Fear is as harmful as the disease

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The number of cases of Coronavirus reached 28 yesterday, and the number of cases is expected to grow in the coming weeks after the 14-day incubation period for the people in quarantine.
When cases are rising, people are advised not to be extremely fearful and anxious about the disease. Why? Hand washing and staying at home, not hysteria, will prevent the spread of COVID-19.
While in quarantine or staying at home, we should give each other moral support and friendly advice to continue going about our daily lives while taking proper and prudent precautions. It is the appropriate response to COVID-19.
It is not being entirely honest for those who insist that they are not feeling a degree of fear or anxiety and a touch of panic about the coronavirus. It is new and still largely unknown bringing long-term public risks.
And even if we’re not worried about ourselves, we’re worried about our kids, our relatives, especially if they’re older, and our friends. That’s understandable.
Adults over age 60 and people who have severe underlying chronic medical conditions, like heart disease or lung disease or diabetes, seem to be at higher risk for developing more serious complications from the virus.
Instead of having over fear or anxiety, we should try to balance the public health and safety concerns with disruptions in daily activities. Quarantining individuals who have been exposed to the virus or who have underlying health risks are urged to adhere to prudent measures like staying at home if you feel sick, washing your hands regularly, covering your mouth when coughing and sneezing, and avoiding crowds or visiting others homes. All of these can accentuate the COVID-19 spread.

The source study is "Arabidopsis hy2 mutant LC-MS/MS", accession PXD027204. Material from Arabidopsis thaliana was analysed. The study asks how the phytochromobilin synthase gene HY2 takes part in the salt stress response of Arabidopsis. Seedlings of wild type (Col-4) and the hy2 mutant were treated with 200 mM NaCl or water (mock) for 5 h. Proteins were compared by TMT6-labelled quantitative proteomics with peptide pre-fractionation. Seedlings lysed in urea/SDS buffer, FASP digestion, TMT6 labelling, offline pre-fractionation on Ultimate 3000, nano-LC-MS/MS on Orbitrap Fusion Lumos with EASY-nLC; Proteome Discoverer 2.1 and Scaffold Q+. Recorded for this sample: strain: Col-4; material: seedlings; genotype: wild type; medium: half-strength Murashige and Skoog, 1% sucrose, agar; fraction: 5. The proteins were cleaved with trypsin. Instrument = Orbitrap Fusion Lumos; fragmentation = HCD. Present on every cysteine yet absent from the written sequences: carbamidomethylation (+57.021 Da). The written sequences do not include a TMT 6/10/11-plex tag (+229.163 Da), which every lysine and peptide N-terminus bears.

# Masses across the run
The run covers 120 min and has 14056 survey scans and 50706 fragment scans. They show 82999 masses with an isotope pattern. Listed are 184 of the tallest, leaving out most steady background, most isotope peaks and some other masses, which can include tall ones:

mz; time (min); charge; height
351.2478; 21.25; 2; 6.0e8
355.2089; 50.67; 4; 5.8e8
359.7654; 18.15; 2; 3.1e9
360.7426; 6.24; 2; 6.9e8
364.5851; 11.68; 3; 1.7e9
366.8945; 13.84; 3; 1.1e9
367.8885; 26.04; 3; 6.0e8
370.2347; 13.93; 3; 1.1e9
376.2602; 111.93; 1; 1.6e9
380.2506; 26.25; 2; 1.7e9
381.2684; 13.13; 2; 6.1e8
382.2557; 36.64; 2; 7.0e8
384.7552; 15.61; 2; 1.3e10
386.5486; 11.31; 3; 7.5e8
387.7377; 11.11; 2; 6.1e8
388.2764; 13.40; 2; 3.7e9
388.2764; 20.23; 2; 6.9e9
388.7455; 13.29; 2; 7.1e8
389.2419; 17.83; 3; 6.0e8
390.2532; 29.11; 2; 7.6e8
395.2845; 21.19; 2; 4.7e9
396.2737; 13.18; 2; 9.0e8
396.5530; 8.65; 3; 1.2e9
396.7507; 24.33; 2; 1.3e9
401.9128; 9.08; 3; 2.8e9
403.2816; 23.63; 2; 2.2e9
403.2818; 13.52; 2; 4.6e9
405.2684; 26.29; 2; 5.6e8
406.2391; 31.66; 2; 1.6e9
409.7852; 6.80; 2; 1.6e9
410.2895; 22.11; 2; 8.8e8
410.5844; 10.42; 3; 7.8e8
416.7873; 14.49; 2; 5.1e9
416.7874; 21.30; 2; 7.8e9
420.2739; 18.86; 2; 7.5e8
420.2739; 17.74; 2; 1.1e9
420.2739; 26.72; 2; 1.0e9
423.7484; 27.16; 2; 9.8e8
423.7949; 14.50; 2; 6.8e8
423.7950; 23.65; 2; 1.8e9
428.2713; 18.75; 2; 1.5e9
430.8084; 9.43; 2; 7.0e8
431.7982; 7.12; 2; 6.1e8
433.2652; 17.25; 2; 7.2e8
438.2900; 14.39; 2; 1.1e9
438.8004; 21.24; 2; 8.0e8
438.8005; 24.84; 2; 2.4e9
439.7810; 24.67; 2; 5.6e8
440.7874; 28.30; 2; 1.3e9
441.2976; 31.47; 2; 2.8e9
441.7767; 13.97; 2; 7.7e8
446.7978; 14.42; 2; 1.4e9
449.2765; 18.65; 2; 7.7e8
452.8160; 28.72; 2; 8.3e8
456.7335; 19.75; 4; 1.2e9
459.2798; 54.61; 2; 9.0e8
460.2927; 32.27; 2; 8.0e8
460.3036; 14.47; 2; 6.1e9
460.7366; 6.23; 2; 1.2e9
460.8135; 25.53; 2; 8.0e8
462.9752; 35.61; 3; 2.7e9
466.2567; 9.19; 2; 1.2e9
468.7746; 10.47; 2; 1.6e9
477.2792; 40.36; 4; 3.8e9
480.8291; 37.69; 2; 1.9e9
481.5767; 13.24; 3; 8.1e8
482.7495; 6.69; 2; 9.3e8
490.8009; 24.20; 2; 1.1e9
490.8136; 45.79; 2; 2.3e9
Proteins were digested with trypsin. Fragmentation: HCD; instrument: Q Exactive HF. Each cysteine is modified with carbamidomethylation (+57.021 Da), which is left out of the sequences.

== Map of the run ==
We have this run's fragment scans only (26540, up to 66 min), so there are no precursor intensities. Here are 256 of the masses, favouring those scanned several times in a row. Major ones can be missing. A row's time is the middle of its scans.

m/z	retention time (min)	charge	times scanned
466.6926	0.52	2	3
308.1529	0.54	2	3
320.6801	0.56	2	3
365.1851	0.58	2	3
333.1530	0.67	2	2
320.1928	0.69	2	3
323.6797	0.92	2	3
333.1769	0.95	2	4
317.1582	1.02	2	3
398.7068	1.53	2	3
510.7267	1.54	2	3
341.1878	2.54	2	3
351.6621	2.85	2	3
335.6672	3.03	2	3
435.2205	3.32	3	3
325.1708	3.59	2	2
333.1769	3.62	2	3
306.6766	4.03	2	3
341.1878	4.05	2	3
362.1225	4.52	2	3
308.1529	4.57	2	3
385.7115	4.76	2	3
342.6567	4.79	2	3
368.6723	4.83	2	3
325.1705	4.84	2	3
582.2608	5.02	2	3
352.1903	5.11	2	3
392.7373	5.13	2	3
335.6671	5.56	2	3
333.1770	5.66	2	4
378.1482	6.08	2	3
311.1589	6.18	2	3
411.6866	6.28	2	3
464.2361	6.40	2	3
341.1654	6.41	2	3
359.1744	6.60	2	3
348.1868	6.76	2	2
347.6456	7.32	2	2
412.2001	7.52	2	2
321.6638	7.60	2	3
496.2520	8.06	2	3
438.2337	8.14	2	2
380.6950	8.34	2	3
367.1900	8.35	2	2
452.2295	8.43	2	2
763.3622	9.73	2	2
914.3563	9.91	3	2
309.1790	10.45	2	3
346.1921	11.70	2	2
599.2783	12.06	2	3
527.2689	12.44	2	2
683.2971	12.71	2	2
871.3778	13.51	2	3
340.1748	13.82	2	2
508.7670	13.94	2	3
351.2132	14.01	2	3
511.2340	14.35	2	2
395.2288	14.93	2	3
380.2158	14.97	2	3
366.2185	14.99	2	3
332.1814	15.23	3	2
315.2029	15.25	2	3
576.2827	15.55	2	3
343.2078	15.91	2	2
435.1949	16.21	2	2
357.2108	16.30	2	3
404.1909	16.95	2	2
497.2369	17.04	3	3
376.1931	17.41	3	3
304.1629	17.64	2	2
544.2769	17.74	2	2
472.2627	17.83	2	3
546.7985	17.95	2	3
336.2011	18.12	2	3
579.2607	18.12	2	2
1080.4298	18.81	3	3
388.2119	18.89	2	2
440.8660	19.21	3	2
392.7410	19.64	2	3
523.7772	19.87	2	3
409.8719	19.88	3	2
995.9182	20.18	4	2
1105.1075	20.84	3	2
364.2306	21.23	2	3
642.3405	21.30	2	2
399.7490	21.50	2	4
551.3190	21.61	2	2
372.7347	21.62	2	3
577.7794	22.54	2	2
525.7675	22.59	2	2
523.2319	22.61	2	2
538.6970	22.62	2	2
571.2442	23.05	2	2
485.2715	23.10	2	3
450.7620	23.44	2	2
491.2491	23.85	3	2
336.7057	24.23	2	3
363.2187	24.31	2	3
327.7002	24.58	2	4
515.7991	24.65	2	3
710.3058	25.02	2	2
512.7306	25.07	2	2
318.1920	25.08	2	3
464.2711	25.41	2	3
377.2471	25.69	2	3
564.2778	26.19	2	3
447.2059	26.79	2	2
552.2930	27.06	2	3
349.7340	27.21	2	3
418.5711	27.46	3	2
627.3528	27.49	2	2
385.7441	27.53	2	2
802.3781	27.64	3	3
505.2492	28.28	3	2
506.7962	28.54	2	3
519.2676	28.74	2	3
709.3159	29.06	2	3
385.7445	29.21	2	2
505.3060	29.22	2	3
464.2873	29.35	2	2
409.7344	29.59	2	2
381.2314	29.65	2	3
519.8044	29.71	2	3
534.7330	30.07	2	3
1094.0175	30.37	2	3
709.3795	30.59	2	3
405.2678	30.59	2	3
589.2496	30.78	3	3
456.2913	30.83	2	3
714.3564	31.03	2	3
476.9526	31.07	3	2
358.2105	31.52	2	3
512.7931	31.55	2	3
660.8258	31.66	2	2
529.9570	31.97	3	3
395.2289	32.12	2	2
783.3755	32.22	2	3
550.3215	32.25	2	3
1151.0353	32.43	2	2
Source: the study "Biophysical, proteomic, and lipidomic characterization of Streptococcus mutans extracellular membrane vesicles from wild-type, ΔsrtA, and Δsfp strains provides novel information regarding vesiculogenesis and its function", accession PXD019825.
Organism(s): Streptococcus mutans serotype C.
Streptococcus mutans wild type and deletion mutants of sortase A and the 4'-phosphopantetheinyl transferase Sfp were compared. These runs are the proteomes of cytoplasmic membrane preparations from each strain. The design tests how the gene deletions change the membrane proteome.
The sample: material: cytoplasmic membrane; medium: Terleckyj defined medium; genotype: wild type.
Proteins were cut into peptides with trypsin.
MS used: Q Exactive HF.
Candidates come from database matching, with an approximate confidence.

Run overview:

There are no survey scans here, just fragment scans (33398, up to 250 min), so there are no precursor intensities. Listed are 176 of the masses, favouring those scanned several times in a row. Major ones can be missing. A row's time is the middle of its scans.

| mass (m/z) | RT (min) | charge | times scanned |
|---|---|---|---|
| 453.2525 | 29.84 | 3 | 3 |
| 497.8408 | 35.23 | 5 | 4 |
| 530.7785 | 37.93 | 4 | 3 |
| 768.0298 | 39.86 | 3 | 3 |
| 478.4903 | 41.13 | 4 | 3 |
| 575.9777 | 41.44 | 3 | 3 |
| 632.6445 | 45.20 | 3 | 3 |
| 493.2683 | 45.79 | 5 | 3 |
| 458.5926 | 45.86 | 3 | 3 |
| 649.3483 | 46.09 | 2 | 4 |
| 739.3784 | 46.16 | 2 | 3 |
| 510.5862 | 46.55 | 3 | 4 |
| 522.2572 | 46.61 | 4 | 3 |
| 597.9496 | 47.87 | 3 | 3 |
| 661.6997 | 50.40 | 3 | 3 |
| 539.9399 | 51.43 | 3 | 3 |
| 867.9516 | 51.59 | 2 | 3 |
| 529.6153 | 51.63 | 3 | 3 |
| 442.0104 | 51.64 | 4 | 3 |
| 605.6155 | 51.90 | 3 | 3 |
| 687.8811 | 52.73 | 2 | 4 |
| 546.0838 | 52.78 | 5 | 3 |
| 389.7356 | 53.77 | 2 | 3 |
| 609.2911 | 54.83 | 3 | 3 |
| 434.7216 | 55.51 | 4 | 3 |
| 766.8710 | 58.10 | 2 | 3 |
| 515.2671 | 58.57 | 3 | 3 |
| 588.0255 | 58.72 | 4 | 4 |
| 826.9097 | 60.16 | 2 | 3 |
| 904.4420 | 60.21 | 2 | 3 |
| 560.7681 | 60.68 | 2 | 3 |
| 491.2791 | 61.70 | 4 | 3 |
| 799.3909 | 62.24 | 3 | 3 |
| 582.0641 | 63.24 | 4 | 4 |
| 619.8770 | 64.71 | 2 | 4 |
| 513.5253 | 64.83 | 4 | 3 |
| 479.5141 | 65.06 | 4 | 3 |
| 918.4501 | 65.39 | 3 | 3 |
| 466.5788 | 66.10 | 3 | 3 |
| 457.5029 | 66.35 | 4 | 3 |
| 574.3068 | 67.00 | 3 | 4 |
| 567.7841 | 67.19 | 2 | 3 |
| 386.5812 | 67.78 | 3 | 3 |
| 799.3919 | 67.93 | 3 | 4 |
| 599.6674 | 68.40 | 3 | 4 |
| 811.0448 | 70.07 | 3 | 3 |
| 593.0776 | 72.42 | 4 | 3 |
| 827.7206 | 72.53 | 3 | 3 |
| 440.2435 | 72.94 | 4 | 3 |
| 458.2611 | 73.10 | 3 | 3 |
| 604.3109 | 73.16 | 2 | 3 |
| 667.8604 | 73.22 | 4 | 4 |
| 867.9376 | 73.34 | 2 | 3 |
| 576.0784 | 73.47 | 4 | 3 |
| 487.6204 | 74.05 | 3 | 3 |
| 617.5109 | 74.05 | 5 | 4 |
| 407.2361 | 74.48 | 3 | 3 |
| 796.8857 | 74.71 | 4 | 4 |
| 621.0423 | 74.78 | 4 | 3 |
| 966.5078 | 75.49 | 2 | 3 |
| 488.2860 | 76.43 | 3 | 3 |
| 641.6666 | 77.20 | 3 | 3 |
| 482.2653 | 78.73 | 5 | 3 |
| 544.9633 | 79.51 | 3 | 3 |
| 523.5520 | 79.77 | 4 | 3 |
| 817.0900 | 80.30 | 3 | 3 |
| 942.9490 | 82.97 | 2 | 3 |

The World Health Organization’s director general, Tedros Adhanom Ghebreyesus, said recently that fear is almost as great a threat as the disease.
In this time of crisis, we are facing two pandemics. One is the Coronavirus. One is threatening, that’s societal panic causing fear and anxiety. The second could do more harm, and last longer than the first if we don’t well manage it.
To manage the fear and anxiety in the time of COVID-19, limit media exposure especially with social media, maintain normal sleeping and eating patterns, and most importantly, get your information from credible experts and sources.
These are the best ways we should use to try to protect ourselves and our communities from the infectious disease during our days of staying at home.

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